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Infochimps Twitter Data APIs Get A Refresh

By   /  August 3, 2010  /  No Comments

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New and updated APIs for Infochimps take some next steps toward expanding developers’ access to structured data and possibly influencing sentiment analytics.

One of the two new API calls has Infochimps’ IP-Census data mapping to MaxMind’s GeoLite commercial IP-geolocation database data. Infochimps says it returns census level demographics based on a given IP address’ zip code, which helps in use cases such as targeting Twitter users with online ads based on their demographic profiles or filtering users by demographics for research cases. MaxMind’s API for its GeoLite data isn’t restful, says Infochimps COO Joseph Kelly, while “our API, because it’s restful, means 99 percent of the population out there can use it….That’s one aspect to bringing that type of data into a broader audience by making it more easily accessible.”


He also thinks users would be unlikely to find the mix of census and geolocation data in such a comprehensive format. “It’s interesting that this is a merging of two different data sets, one from a commercial supplier and one from a free and public resource. So from our own point of view of what we want Infochimps to be for people, that is a key part of our platform—look, find , mash together and create value for everyone,” Kelly says. That’s on the same page with the semantic web’s goals of creating a connected Internet, as he sees it. “When you have data in RDF triples it’s the easiest stuff to mash together,” he says. “That’s about connecting knowledge and creating value, too.”

Infochimps also is serving up another API call, Strong Links, that reveals a list of the top users with whom users communicate the most. And it’s refreshed API datasets including Trstrank that now has a new field called Trstquotient that can be used as a spam indicator; Conversations, which now gives a full summary of interactions between users; and Influencer Metrics, which has added more power with more fields that help organizations get a finer glean on a user’s influence footprint in the Twitter world (such as the number of tweets a user sees in a day and the ratio of times a user has been retweeted to his number of tweets out), which could matter to marketers and advertisers in their brand evangelism and outreach efforts.

From Quant to Qual

That’s all quantitive results, but Kelly says there is potential to bring qualitative results into the picture in some way, as well. Imagine, for example, companies developing against Infochimps’ existing API calls for understanding who are the main influencers in discussions about their product, and also developing against APIs for understanding the tenor of those influencers’ posts. “We don’t do text analysis right now,” Kelly says. But Infochimps is in discussions with a possible partner, whose name Kelly can’t disclose, “who has best of breed NLP where their software can understand text, and extract entities and sentiments from content…. We would be really excited to work with this partner to offer APIs for that, but it’s still unclear on what that product would look like.”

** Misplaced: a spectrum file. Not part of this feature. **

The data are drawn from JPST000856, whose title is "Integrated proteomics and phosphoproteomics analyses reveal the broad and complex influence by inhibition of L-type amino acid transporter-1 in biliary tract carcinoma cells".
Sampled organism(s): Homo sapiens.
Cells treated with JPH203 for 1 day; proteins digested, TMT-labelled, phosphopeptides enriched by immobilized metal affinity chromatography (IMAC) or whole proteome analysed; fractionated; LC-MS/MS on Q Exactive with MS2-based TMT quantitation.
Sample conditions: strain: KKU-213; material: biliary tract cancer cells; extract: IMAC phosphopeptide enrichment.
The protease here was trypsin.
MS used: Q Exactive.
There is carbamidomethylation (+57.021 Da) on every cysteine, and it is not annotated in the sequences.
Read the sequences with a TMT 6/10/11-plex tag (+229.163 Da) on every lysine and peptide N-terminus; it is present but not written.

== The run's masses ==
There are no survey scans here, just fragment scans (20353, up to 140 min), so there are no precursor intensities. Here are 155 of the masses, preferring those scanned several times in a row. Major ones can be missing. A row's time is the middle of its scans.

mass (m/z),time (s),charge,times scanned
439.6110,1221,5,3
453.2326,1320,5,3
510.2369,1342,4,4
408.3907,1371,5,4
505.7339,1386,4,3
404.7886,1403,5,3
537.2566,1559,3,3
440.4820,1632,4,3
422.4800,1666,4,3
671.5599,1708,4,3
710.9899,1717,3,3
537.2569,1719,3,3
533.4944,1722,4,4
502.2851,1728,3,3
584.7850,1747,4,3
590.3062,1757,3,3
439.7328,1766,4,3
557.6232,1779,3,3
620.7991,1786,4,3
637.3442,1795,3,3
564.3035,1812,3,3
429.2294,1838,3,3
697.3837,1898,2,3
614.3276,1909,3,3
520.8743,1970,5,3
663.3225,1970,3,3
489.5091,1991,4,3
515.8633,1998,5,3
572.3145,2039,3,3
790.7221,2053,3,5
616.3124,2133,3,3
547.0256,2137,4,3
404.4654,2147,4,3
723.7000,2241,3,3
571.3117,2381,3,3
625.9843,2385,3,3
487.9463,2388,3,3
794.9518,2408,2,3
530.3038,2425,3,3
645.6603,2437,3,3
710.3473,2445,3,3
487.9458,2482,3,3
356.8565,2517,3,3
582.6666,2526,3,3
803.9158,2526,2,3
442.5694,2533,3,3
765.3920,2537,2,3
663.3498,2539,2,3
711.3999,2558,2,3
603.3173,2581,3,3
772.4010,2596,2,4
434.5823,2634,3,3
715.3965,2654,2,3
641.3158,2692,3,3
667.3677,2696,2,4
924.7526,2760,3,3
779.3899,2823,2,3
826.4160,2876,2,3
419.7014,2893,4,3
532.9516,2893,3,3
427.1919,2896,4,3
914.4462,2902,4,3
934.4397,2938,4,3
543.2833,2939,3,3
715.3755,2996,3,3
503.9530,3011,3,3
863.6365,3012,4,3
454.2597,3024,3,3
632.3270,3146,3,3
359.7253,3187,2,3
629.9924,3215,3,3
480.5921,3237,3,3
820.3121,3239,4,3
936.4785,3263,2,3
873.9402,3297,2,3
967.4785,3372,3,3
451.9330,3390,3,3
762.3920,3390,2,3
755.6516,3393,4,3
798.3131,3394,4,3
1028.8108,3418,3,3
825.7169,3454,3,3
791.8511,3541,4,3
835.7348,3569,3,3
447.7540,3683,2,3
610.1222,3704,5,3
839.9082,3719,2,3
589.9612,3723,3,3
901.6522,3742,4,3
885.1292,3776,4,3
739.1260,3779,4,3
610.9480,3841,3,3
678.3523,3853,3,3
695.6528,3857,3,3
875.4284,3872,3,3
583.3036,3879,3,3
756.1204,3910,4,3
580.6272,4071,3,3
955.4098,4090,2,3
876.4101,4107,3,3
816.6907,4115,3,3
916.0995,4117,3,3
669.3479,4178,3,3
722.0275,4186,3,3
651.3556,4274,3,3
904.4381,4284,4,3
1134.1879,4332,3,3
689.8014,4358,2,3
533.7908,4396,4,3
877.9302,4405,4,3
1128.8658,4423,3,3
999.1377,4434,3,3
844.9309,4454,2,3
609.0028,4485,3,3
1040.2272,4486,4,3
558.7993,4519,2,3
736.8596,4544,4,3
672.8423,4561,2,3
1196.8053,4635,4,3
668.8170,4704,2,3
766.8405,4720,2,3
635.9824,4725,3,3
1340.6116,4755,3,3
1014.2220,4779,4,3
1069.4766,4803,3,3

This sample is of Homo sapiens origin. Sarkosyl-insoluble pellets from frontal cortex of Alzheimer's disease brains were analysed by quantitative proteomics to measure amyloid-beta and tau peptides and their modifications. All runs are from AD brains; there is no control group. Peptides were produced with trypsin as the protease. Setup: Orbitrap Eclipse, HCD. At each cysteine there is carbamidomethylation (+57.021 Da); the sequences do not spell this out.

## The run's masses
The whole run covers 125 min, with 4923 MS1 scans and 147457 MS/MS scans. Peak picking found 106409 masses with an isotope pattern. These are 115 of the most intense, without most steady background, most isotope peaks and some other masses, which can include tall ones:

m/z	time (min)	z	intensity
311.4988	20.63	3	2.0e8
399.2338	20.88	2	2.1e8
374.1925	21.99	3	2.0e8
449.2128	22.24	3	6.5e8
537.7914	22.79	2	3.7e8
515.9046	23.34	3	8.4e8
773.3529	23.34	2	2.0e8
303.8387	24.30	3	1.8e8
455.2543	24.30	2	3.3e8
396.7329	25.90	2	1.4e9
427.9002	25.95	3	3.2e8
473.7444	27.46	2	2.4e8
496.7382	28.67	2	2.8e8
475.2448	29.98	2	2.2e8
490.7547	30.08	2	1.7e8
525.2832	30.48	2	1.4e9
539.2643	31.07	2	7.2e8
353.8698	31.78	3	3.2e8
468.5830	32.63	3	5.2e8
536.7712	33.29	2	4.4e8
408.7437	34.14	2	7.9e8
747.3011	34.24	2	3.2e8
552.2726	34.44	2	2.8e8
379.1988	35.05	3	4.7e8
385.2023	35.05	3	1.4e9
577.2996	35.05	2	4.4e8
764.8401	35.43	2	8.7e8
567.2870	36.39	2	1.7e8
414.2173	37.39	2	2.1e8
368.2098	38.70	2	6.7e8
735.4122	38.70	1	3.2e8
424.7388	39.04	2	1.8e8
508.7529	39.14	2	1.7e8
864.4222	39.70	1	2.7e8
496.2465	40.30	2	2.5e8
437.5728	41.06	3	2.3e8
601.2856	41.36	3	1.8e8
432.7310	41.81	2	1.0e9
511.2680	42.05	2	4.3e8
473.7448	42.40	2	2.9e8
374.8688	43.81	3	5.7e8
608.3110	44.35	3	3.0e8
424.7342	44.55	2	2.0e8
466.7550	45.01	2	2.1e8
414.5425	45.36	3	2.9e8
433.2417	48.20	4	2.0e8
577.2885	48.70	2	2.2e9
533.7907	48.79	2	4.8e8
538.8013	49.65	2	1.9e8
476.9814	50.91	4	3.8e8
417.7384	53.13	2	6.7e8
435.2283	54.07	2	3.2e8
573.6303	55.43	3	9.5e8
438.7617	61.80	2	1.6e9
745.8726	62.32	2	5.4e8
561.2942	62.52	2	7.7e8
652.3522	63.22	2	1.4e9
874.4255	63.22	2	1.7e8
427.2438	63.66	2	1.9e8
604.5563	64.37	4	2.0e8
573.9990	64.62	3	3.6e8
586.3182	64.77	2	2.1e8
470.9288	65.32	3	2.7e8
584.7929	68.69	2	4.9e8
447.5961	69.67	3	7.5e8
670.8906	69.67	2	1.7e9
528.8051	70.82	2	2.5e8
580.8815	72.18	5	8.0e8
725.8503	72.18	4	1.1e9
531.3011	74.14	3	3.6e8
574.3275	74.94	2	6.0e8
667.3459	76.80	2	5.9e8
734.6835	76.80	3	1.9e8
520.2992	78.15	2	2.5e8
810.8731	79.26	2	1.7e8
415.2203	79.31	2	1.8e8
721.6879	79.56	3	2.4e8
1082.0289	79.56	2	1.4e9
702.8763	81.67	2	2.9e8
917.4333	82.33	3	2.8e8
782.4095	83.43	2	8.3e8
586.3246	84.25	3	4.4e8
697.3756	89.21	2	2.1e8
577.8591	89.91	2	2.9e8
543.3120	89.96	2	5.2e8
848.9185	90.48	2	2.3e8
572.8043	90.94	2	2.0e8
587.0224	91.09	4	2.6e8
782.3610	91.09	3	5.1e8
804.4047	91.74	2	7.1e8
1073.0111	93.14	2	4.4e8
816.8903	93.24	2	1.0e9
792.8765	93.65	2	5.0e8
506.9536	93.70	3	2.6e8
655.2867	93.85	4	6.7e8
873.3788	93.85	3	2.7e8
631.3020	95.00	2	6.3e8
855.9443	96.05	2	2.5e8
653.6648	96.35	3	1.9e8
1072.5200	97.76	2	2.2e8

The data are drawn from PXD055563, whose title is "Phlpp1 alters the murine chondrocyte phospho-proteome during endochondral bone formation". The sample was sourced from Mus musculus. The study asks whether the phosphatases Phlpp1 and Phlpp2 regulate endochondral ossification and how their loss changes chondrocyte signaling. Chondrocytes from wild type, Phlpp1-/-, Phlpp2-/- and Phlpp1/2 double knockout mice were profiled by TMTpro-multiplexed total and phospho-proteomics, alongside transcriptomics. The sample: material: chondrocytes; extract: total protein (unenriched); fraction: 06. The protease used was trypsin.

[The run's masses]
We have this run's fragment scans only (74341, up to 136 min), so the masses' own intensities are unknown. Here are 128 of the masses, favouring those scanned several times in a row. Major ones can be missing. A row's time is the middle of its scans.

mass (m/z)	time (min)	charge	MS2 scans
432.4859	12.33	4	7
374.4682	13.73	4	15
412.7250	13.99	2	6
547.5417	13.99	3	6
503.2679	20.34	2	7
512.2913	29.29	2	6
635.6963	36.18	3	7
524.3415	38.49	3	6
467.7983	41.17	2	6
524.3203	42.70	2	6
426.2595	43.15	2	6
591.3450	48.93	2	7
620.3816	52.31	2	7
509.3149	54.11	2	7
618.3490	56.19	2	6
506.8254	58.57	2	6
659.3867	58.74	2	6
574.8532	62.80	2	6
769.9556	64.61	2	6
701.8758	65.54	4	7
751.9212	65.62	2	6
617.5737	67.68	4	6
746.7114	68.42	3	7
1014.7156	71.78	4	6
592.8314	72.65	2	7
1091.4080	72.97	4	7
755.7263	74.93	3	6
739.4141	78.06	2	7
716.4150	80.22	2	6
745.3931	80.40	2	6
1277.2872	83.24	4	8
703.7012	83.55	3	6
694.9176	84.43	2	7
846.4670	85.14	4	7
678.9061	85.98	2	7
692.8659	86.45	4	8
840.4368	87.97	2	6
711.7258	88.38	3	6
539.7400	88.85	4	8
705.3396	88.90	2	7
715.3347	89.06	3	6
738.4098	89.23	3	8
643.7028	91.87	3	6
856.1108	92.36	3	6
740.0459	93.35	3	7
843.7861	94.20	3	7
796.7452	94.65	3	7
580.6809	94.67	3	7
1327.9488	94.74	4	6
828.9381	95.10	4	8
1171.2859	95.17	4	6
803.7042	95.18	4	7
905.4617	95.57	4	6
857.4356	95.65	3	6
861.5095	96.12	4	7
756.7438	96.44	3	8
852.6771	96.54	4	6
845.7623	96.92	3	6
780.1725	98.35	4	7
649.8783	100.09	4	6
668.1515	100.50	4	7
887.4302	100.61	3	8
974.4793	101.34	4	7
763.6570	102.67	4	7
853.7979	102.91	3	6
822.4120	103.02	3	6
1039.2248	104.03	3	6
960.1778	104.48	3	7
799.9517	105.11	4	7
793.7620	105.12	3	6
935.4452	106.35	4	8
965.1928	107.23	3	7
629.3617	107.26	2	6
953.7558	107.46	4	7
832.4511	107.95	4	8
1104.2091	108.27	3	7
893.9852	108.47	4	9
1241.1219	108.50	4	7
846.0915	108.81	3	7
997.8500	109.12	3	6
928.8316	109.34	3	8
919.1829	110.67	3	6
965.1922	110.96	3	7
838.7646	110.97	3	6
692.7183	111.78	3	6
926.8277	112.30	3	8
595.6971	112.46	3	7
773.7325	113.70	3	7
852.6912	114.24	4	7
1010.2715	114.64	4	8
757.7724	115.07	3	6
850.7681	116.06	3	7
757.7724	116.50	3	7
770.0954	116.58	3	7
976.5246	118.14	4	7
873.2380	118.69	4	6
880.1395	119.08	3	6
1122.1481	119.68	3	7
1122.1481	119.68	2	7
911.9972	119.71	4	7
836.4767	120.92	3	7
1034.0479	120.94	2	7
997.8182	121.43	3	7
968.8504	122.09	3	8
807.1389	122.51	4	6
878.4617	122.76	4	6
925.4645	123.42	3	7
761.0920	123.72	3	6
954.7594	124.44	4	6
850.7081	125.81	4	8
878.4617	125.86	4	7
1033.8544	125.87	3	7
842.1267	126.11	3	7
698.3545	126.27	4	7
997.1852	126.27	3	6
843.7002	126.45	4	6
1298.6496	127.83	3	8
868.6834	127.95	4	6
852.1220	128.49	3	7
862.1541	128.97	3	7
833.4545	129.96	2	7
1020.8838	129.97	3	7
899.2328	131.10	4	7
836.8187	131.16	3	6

semwebcloud.png Probably the closest thing Infochimps does to anything like textual analysis is its Wordbag API, Kelly says, which lets you build a word cloud for a Twitter user in any app. It captures the user’s 100 most characteristic words, and that’s gotten a refresh, too. You can try out the Wordbag API in an example app Infochimps has created called Twwhat here. (The Semantic Web Blog word cloud revealed by Twwhat is pictured at left.)

Kelly says things are still on track for data set refreshes to go weekly by end of August. And he says Infochimps is keeping its eye out about whether any of its latest efforts, such as the IP-Census data mapping to MaxMind’s GeoLite, are raising privacy hackles. He points out that that API call is using public census data and IP addresses that also are public, and just taking things one step further. “To display different offers to someone you think is in Beverly Hills vs. El Paso, we think it serves that kind of use – you’re still just serving an ad to someone you think is in a certain neighborhood, but you don’t know enough about that single person,” he says. “We take privacy concerns very seriously but this is coarse-grained enough that we think it’s ok.”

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About the author

Jennifer Zaino is a New York-based freelance writer specializing in business and technology journalism. She has been an executive editor at leading technology publications, including InformationWeek, where she spearheaded an award-winning news section, and Network Computing, where she helped develop online content strategies including review exclusives and analyst reports. Her freelance credentials include being a regular contributor of original content to The Semantic Web Blog; acting as a contributing writer to RFID Journal; and serving as executive editor at the Smart Architect Smart Enterprise Exchange group. Her work also has appeared in publications and on web sites including EdTech (K-12 and Higher Ed), Ingram Micro Channel Advisor, The CMO Site, and Federal Computer Week.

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